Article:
As I drove away home, the worm-like thought that made its way into my brain really originated with the name of the place. It was called Demens Landing and it wasn’t a huge leap in my head to take it into Demons , which at the best of times I have plenty of. They run wild inside my head happy to undo any moment of happiness, if I let them.

I try to manage them as best I can. Sometimes I win and sometimes they do. But that’s another story.

Anyway, where my mind drifted onto was the whole notion of angels vs demons, and ultimately good vs evil.

And I thought how we humans love to identify almost every conflict in those simplistic terms.

Every war ever fought has been good vs evil (or so they would have you believe) and given that Hitler was correct when he said that history is written by the victors, then we reconcile the losses of each war against the comfort of at least a belief that good won.

But I love how everyone thinks they are the good ones and the enemy is evil. And I love how they all think they have god on their side.

America is the great satan in the eyes of many in the arab world but unless there is something here that I haven’t seen, I doubt that.

Anti-abortion people describe pro-choice people as pure evil which makes their extermination less of a sin in the eyes of the good christians.

For my part I shake my head at the pure evil that lurks in the loins of each republican or nationalist that puts guns and profits ahead of the poor and the infirm.

But in truth, I know there is nothing such as pure evil. Nor is there pure good.

No… people, groups, political parties, countries … they all live in the grey zone of having some good and some bad. Whether they choose to admit it or not.

I remember seeing a skit on TV in England a number of years ago, where two nazi officers are sitting down late in the war having a dialog and one asks the other “are we the bad guys in this story?”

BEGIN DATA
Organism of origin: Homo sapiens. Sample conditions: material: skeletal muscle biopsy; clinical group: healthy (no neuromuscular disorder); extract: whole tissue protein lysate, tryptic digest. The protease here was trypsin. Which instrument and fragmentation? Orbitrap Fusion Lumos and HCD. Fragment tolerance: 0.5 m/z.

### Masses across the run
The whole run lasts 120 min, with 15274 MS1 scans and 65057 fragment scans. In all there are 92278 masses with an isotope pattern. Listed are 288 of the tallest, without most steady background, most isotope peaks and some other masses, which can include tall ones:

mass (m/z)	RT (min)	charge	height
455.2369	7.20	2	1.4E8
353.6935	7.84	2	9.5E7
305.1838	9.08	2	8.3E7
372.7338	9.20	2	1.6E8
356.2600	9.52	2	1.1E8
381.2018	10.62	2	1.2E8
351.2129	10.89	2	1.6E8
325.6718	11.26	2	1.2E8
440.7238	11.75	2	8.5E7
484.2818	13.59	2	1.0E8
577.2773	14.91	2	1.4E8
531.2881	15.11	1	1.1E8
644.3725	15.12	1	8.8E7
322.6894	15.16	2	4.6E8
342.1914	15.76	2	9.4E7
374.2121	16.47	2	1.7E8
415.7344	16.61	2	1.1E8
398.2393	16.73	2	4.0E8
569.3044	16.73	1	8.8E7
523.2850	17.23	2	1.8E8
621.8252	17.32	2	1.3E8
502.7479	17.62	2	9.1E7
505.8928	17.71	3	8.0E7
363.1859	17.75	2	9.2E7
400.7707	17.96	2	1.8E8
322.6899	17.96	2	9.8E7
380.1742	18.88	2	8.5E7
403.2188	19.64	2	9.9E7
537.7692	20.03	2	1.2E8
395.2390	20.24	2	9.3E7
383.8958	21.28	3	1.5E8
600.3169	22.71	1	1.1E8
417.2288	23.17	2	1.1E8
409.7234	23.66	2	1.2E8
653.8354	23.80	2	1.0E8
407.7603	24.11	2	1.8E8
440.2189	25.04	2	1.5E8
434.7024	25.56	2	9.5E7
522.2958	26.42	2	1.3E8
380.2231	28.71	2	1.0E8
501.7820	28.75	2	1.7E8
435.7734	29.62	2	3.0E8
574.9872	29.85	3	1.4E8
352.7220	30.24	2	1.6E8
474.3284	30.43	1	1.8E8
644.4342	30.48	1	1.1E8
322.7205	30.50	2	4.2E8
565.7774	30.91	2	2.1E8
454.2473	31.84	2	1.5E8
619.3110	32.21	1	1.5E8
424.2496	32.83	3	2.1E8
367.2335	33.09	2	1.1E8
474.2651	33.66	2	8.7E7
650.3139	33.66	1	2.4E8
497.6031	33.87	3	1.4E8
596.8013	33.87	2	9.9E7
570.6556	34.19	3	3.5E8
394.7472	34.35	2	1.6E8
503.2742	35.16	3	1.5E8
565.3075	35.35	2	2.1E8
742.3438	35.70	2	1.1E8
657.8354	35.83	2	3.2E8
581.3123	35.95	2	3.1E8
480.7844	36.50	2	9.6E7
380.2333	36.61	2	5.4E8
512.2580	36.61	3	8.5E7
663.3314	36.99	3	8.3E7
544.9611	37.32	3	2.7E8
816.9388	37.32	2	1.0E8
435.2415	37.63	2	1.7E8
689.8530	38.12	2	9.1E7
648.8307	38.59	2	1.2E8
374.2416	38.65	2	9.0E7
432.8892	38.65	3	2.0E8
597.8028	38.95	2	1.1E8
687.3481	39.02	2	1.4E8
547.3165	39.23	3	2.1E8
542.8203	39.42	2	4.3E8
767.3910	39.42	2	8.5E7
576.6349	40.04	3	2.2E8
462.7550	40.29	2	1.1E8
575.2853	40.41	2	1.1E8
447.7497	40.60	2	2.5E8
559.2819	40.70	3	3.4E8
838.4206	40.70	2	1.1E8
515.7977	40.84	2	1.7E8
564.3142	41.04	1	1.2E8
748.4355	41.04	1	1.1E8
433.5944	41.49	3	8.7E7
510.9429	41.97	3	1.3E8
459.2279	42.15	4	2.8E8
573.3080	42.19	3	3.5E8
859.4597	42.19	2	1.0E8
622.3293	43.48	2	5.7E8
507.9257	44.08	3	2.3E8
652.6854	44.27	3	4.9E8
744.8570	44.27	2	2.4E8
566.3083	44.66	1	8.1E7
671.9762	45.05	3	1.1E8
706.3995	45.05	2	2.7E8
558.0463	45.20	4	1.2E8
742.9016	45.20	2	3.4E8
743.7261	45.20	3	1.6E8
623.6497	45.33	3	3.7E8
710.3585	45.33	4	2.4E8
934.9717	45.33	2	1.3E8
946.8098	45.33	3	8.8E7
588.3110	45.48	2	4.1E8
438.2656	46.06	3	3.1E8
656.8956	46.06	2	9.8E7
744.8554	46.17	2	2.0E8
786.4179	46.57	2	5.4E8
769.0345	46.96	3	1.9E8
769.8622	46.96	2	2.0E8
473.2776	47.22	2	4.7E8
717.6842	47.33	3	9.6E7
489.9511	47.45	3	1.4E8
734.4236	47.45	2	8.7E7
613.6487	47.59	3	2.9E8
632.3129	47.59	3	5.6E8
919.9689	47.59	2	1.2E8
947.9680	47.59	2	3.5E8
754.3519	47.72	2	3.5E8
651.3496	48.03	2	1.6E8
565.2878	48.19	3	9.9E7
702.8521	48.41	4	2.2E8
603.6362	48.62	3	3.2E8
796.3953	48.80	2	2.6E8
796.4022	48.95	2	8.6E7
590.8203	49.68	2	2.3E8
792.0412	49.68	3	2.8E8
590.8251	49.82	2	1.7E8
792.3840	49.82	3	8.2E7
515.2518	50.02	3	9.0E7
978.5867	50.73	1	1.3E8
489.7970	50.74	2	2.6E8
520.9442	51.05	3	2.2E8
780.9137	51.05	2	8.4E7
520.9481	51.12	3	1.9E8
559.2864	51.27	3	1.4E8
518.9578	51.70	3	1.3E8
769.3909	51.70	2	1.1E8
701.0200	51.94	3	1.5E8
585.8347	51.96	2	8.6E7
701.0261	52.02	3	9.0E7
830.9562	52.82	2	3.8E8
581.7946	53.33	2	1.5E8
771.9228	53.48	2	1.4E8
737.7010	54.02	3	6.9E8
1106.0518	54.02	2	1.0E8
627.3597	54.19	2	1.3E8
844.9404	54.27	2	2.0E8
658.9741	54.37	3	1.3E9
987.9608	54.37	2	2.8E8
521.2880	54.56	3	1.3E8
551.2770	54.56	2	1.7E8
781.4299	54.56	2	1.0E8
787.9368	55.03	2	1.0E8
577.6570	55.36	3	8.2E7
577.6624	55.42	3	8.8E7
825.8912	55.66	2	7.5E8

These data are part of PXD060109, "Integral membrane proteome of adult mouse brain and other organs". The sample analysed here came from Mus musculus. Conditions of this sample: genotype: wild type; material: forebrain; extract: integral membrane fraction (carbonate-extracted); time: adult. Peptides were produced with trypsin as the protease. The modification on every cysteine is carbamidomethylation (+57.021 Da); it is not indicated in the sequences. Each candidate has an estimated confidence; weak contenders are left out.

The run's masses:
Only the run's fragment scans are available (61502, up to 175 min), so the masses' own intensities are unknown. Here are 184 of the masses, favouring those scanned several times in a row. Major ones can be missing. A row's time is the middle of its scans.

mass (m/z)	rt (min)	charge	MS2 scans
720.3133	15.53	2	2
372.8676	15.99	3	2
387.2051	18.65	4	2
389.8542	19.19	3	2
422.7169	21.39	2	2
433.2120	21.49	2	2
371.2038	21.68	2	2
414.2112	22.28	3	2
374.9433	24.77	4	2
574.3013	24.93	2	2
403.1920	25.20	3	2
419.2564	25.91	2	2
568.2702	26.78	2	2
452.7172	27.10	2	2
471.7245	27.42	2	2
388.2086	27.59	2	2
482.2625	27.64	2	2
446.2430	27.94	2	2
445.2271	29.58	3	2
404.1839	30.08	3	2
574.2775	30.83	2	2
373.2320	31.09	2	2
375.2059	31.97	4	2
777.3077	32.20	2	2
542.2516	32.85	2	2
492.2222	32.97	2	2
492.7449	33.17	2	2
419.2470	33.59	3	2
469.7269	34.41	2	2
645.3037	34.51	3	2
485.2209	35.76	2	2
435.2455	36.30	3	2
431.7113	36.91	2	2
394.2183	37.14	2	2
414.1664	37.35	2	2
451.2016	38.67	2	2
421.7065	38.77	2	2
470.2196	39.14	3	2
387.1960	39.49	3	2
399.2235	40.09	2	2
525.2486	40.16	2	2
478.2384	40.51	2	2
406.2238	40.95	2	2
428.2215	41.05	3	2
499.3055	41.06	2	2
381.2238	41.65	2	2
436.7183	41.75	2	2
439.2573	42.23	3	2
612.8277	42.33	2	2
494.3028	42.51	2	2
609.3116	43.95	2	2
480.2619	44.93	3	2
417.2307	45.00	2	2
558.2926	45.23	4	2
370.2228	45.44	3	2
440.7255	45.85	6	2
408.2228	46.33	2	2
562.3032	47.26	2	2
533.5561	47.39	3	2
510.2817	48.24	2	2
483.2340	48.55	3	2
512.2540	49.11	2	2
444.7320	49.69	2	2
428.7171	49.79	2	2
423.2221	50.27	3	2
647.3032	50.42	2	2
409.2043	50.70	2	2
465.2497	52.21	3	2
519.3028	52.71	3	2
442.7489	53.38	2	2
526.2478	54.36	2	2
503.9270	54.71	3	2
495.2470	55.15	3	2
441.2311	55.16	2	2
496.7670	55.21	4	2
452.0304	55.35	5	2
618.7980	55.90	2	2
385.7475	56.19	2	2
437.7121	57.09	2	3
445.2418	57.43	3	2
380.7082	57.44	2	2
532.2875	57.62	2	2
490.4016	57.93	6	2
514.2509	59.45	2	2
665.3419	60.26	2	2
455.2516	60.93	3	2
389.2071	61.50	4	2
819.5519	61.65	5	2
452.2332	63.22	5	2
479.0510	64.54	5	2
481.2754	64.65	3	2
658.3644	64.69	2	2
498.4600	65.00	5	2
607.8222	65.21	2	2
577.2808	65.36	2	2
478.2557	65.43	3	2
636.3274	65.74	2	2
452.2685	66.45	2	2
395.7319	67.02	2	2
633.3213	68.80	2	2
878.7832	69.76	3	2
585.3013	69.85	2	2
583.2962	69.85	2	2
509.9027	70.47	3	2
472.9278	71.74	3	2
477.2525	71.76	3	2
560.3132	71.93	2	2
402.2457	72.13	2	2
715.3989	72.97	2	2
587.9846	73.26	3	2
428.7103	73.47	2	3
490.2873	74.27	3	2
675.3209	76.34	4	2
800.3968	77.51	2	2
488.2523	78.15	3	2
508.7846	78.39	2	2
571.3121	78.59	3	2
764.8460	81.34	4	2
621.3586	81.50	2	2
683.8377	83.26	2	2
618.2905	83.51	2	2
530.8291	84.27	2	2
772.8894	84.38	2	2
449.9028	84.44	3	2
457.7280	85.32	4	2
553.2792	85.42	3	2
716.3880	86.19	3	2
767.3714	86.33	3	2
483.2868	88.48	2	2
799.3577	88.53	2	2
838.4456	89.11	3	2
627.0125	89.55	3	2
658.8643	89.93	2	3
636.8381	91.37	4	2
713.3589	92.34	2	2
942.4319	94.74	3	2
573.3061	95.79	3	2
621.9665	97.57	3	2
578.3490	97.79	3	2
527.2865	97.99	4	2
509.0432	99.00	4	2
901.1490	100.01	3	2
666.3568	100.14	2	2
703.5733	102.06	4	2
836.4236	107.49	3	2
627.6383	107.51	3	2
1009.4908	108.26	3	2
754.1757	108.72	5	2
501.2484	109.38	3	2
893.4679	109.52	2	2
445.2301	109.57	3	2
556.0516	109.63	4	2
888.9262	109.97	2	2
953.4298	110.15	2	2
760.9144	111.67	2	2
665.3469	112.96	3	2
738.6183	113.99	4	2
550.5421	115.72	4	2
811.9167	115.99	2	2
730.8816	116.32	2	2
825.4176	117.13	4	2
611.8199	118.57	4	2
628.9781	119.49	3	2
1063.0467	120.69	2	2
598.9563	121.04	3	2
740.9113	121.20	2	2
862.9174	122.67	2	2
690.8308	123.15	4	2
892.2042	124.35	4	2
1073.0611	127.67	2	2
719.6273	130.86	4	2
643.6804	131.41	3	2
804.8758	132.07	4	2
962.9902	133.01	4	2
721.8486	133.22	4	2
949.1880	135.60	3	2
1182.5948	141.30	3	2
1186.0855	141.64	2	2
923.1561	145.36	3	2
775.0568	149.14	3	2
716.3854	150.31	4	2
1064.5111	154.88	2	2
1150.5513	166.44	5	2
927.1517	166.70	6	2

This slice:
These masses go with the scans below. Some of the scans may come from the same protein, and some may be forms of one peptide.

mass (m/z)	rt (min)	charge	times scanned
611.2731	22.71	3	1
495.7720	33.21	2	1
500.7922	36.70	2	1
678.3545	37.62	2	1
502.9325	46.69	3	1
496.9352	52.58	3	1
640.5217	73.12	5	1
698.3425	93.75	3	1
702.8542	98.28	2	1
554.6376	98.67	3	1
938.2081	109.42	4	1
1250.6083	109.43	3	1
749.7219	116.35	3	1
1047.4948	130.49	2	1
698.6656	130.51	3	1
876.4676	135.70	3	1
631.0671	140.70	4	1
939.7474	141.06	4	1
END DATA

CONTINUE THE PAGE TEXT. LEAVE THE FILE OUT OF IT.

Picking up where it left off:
But the truth is never black and white. Never clear cut, no matter how it is presented.

Good people do bad things and bad people do good things. Which translates quickly to there are no good people or bad people. Just people.

Actions can be bad or good, but not the people that commit them. But yes, by the way … actions should be punished or lauded. I have no problem with that.

I am sure a night of tea and biscuits with Mrs Bundy would include some lovely stories of Ted as a boy and how good he was to his mother. And old Mrs Hitler would recount all the lovely times she had with Adolf as we laughed together through her lovely memories. And surely Mrs Trump would have something good to tell us about her Dotard … well, maybe not.

But seriously, our viewpoints are only that. They are not a statement of fact no matter how right we feel we are.

And forcing our viewpoint on anyone who doesn’t believe the same as us, or see things the same as us, is just that … force. It is a force that enslaves others to our will. Forces them to be less of a person than we are and invalidates their own right to be right.

But activists will never see that point. They need to be able to turn their issue into white and will accept no black counter-point.

In their minds everyone should be able to buy a bazooka if they so wish, should accept only their god at the true lord and savior, and be sterilized if they are on welfare. “popping out babies on my dime!” … yes, I hear it now.

And in case you are thinking that because I am a liberal and in the above paragraph only hit conservative issues, I also don’t believe every black victim of a police shooting is innocent. You resist arrest, make a run for it, or reach for something that looks like I gun, then I’m sorry. But, you’ve created your own epitaph.